JJ – As a freshman, do you remember when they were allowing or rather making freshmen shave their heads? As far as I'm concerned, that played a big part in humbling us when we came in and letting us know that the team is more important than you are. It's about you fitting in with what's already here. When I came in, that made me buy into the whole team concept immediately. It made me put my ego aside, because I didn't want to cut my hair, and allowed me to buy into the team concept first. We're going to be balling together. It's about being a team. A lot of guys didn't want to buy into that but as far as I'm concerned, that was the most important thing.

CT – Who do you remember giving the most trouble with the head shaving ritual?

JJ – Ugh…Shockey. That is a really really easy one. Definitely Shockey. He did not want to do it. We chased him around and he just did not want to cut his hair. We literally had to hold him down through it. I think it was Nate Webster and Mondriel Fulcher or maybe Damione Lewis who had to hold him down through it.

CT – You get your head shaved and you start practice and everything like that. What was your outlook going into the season? You were behind Edgerrin James on the depth chart. How was it for you as a freshman to go through that season?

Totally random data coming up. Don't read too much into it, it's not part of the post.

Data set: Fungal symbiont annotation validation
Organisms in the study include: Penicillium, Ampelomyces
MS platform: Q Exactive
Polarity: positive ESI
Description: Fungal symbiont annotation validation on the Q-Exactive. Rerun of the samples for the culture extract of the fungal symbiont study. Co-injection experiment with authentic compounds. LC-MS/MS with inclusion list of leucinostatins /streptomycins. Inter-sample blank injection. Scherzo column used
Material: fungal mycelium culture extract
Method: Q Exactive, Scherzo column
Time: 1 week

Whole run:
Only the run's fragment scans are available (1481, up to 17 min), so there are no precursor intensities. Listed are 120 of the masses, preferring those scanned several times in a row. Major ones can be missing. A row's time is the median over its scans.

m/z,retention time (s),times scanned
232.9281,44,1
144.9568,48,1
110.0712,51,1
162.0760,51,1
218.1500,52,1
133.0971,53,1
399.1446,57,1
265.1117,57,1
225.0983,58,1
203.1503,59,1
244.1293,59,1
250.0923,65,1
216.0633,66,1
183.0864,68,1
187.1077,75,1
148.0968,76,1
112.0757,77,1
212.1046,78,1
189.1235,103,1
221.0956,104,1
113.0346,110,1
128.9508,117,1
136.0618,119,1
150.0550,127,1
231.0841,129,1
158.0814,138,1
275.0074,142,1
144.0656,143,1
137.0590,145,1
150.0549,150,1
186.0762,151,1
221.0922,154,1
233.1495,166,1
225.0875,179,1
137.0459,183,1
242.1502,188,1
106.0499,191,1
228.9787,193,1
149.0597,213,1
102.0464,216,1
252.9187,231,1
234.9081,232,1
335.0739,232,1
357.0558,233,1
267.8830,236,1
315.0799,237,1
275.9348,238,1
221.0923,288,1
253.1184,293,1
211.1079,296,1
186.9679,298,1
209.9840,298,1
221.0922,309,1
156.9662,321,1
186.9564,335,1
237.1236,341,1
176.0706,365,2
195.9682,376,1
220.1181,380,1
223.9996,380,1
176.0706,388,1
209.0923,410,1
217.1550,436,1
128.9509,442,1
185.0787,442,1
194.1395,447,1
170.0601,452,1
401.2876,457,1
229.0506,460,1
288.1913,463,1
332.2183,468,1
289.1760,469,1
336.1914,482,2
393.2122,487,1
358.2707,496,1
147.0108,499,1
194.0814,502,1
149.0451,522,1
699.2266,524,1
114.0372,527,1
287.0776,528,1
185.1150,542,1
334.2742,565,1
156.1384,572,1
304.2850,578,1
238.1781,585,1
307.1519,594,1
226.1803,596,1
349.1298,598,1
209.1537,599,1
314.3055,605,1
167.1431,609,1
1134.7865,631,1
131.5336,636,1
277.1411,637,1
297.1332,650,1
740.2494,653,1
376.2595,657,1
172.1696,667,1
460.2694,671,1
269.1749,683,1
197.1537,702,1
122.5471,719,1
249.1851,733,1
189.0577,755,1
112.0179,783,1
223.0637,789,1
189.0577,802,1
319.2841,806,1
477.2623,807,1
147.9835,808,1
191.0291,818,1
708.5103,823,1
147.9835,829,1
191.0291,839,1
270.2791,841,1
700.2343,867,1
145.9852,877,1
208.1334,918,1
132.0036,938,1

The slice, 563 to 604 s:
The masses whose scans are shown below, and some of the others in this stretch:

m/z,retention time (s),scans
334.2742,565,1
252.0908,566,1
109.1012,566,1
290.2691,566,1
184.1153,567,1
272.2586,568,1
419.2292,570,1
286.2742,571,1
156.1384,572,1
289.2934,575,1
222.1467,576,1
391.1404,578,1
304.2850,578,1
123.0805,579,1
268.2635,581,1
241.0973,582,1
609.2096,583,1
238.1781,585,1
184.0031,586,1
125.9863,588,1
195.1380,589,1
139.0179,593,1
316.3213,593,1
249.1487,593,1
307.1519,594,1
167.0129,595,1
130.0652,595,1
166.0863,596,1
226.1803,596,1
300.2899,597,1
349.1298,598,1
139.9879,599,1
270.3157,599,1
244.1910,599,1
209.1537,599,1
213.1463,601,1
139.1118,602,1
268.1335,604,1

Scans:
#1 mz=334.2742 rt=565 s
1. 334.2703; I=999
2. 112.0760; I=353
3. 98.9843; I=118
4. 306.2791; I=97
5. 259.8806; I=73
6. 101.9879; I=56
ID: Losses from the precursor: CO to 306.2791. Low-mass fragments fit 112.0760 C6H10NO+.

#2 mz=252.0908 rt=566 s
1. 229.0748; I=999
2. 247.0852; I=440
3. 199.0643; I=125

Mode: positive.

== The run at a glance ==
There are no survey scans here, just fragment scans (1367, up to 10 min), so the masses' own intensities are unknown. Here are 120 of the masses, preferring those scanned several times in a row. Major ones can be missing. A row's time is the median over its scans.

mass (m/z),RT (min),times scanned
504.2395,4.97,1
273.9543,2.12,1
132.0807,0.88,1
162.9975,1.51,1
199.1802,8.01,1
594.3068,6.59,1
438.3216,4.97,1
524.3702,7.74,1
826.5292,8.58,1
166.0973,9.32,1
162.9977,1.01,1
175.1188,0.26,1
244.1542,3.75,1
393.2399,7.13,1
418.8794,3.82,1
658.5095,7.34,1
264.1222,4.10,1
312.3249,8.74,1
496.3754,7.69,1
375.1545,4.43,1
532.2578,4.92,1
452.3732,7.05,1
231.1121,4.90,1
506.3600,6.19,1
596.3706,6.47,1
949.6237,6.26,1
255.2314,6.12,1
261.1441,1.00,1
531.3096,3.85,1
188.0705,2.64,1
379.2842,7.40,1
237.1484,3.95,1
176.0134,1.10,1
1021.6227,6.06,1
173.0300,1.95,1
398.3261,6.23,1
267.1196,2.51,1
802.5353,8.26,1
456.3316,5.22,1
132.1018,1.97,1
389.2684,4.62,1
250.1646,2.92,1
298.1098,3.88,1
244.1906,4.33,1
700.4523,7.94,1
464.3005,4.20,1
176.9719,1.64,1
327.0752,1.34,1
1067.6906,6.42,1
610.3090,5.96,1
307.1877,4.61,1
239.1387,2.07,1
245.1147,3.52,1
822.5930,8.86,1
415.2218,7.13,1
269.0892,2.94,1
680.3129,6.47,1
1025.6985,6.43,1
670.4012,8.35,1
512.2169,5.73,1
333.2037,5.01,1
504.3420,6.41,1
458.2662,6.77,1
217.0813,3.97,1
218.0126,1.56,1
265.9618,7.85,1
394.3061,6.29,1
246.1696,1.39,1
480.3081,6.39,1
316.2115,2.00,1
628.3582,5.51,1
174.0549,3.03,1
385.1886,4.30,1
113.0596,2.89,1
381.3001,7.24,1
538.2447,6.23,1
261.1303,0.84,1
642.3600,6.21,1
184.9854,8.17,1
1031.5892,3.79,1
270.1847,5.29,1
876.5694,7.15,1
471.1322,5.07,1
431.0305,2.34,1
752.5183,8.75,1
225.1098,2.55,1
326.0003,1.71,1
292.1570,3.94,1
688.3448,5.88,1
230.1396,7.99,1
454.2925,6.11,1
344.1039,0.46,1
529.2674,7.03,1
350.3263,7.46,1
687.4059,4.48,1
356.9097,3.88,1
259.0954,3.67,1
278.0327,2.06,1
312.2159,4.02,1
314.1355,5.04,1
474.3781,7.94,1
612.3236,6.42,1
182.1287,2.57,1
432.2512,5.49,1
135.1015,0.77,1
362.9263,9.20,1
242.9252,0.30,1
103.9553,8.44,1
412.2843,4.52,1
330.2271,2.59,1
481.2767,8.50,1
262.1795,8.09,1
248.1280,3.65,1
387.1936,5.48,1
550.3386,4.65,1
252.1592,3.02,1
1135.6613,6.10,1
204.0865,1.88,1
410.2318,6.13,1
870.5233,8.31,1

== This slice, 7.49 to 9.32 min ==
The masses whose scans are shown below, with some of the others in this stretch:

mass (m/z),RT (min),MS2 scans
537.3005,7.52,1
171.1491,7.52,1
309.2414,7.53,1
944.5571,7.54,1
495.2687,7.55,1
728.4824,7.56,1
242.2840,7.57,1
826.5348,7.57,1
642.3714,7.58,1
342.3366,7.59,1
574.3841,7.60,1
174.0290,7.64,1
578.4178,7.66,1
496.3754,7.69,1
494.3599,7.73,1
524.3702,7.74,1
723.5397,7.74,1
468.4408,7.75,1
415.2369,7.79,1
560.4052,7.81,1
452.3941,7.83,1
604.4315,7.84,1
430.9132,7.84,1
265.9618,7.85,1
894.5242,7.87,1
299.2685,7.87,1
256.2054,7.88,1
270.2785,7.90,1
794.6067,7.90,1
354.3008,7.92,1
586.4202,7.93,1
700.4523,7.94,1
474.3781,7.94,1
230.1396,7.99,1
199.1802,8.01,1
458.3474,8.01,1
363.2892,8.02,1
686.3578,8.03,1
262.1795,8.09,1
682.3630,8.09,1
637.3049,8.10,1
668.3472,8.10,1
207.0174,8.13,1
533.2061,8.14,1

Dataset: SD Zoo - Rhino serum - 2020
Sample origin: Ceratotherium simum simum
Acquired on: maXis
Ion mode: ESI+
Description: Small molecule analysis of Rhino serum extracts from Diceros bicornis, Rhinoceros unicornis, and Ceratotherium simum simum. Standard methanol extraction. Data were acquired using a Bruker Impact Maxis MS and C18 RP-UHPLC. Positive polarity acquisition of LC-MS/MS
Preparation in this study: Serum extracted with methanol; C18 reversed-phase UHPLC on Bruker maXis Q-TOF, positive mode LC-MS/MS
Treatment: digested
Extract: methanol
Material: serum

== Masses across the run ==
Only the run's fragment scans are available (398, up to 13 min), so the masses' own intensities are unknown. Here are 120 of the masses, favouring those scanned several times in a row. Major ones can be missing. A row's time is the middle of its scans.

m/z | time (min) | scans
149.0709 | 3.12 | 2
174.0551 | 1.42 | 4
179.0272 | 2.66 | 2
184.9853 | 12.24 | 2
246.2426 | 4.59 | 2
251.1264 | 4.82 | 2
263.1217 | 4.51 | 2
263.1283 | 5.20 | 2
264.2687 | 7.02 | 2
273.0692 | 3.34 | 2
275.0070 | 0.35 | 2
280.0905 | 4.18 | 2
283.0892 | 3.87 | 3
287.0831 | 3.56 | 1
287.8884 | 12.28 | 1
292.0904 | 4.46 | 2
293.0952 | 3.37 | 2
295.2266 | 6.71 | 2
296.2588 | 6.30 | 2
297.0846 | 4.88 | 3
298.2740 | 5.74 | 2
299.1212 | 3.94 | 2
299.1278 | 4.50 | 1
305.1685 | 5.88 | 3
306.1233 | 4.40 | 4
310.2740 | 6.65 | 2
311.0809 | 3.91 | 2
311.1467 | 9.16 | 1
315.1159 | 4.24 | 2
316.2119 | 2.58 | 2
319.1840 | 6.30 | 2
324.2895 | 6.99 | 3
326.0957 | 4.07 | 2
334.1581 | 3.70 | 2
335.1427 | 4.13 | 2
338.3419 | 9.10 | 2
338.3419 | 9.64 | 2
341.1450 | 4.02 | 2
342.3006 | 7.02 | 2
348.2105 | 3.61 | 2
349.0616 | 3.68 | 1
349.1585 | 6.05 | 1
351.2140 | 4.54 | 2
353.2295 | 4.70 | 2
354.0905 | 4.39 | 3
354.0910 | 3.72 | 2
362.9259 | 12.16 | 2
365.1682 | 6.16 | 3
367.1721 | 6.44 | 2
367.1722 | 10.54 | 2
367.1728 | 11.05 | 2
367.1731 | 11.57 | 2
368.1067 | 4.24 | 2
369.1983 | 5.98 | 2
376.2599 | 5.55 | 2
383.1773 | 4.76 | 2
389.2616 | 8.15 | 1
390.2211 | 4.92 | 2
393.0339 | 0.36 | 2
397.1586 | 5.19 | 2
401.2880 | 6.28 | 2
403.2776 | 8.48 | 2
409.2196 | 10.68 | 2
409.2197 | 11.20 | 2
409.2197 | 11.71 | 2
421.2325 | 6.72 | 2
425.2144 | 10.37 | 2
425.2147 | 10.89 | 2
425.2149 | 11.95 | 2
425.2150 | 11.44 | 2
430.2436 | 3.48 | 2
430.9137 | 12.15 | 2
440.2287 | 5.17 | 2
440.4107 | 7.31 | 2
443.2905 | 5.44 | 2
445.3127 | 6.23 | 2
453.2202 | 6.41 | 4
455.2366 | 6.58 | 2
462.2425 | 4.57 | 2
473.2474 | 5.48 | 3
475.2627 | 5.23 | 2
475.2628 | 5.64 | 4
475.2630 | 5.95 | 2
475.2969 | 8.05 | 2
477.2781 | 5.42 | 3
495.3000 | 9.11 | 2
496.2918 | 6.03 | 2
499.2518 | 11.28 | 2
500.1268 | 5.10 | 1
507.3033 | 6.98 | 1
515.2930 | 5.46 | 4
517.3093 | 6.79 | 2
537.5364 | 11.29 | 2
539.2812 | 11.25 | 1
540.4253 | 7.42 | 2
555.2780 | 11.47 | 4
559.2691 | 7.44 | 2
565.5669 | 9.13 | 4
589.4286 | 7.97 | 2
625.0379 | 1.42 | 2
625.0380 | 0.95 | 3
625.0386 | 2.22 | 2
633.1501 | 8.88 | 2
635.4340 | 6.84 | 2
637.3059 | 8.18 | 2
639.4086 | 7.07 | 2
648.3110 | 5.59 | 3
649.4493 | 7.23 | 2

JJ – Well you know I didn't even feel Edgerrin should have been in front of me based on the way that we both performed in practice. I just kept on saying to myself that whenever I get my opportunity I'm just going to show them that they were wrong and I should be starting. That's how I kept my head up. I didn't think about transferring. What I decided was that I was going to outwork him. I'm going to get myself to where I need to be to get myself to be a better football player and that's how I attacked it and like I said, it didn't really take that much to motivate us. We didn't need the motivational speeches that much. That's how most of us bought into the whole competition thing.

CT – The next question should be easy then. Would you say that you were pushing Edge to be better as he was pushing you to be better?

JJ – Absolutely. I'll be honest with you. I don't think we would have been the running backs we became if we weren't with each other. He wouldn't have had to keep working as hard to keep his position and I wouldn't have had to work that hard to try to take someone else's position and earn my playing time had we not been there with each other. That played a major role in the players that we would eventually become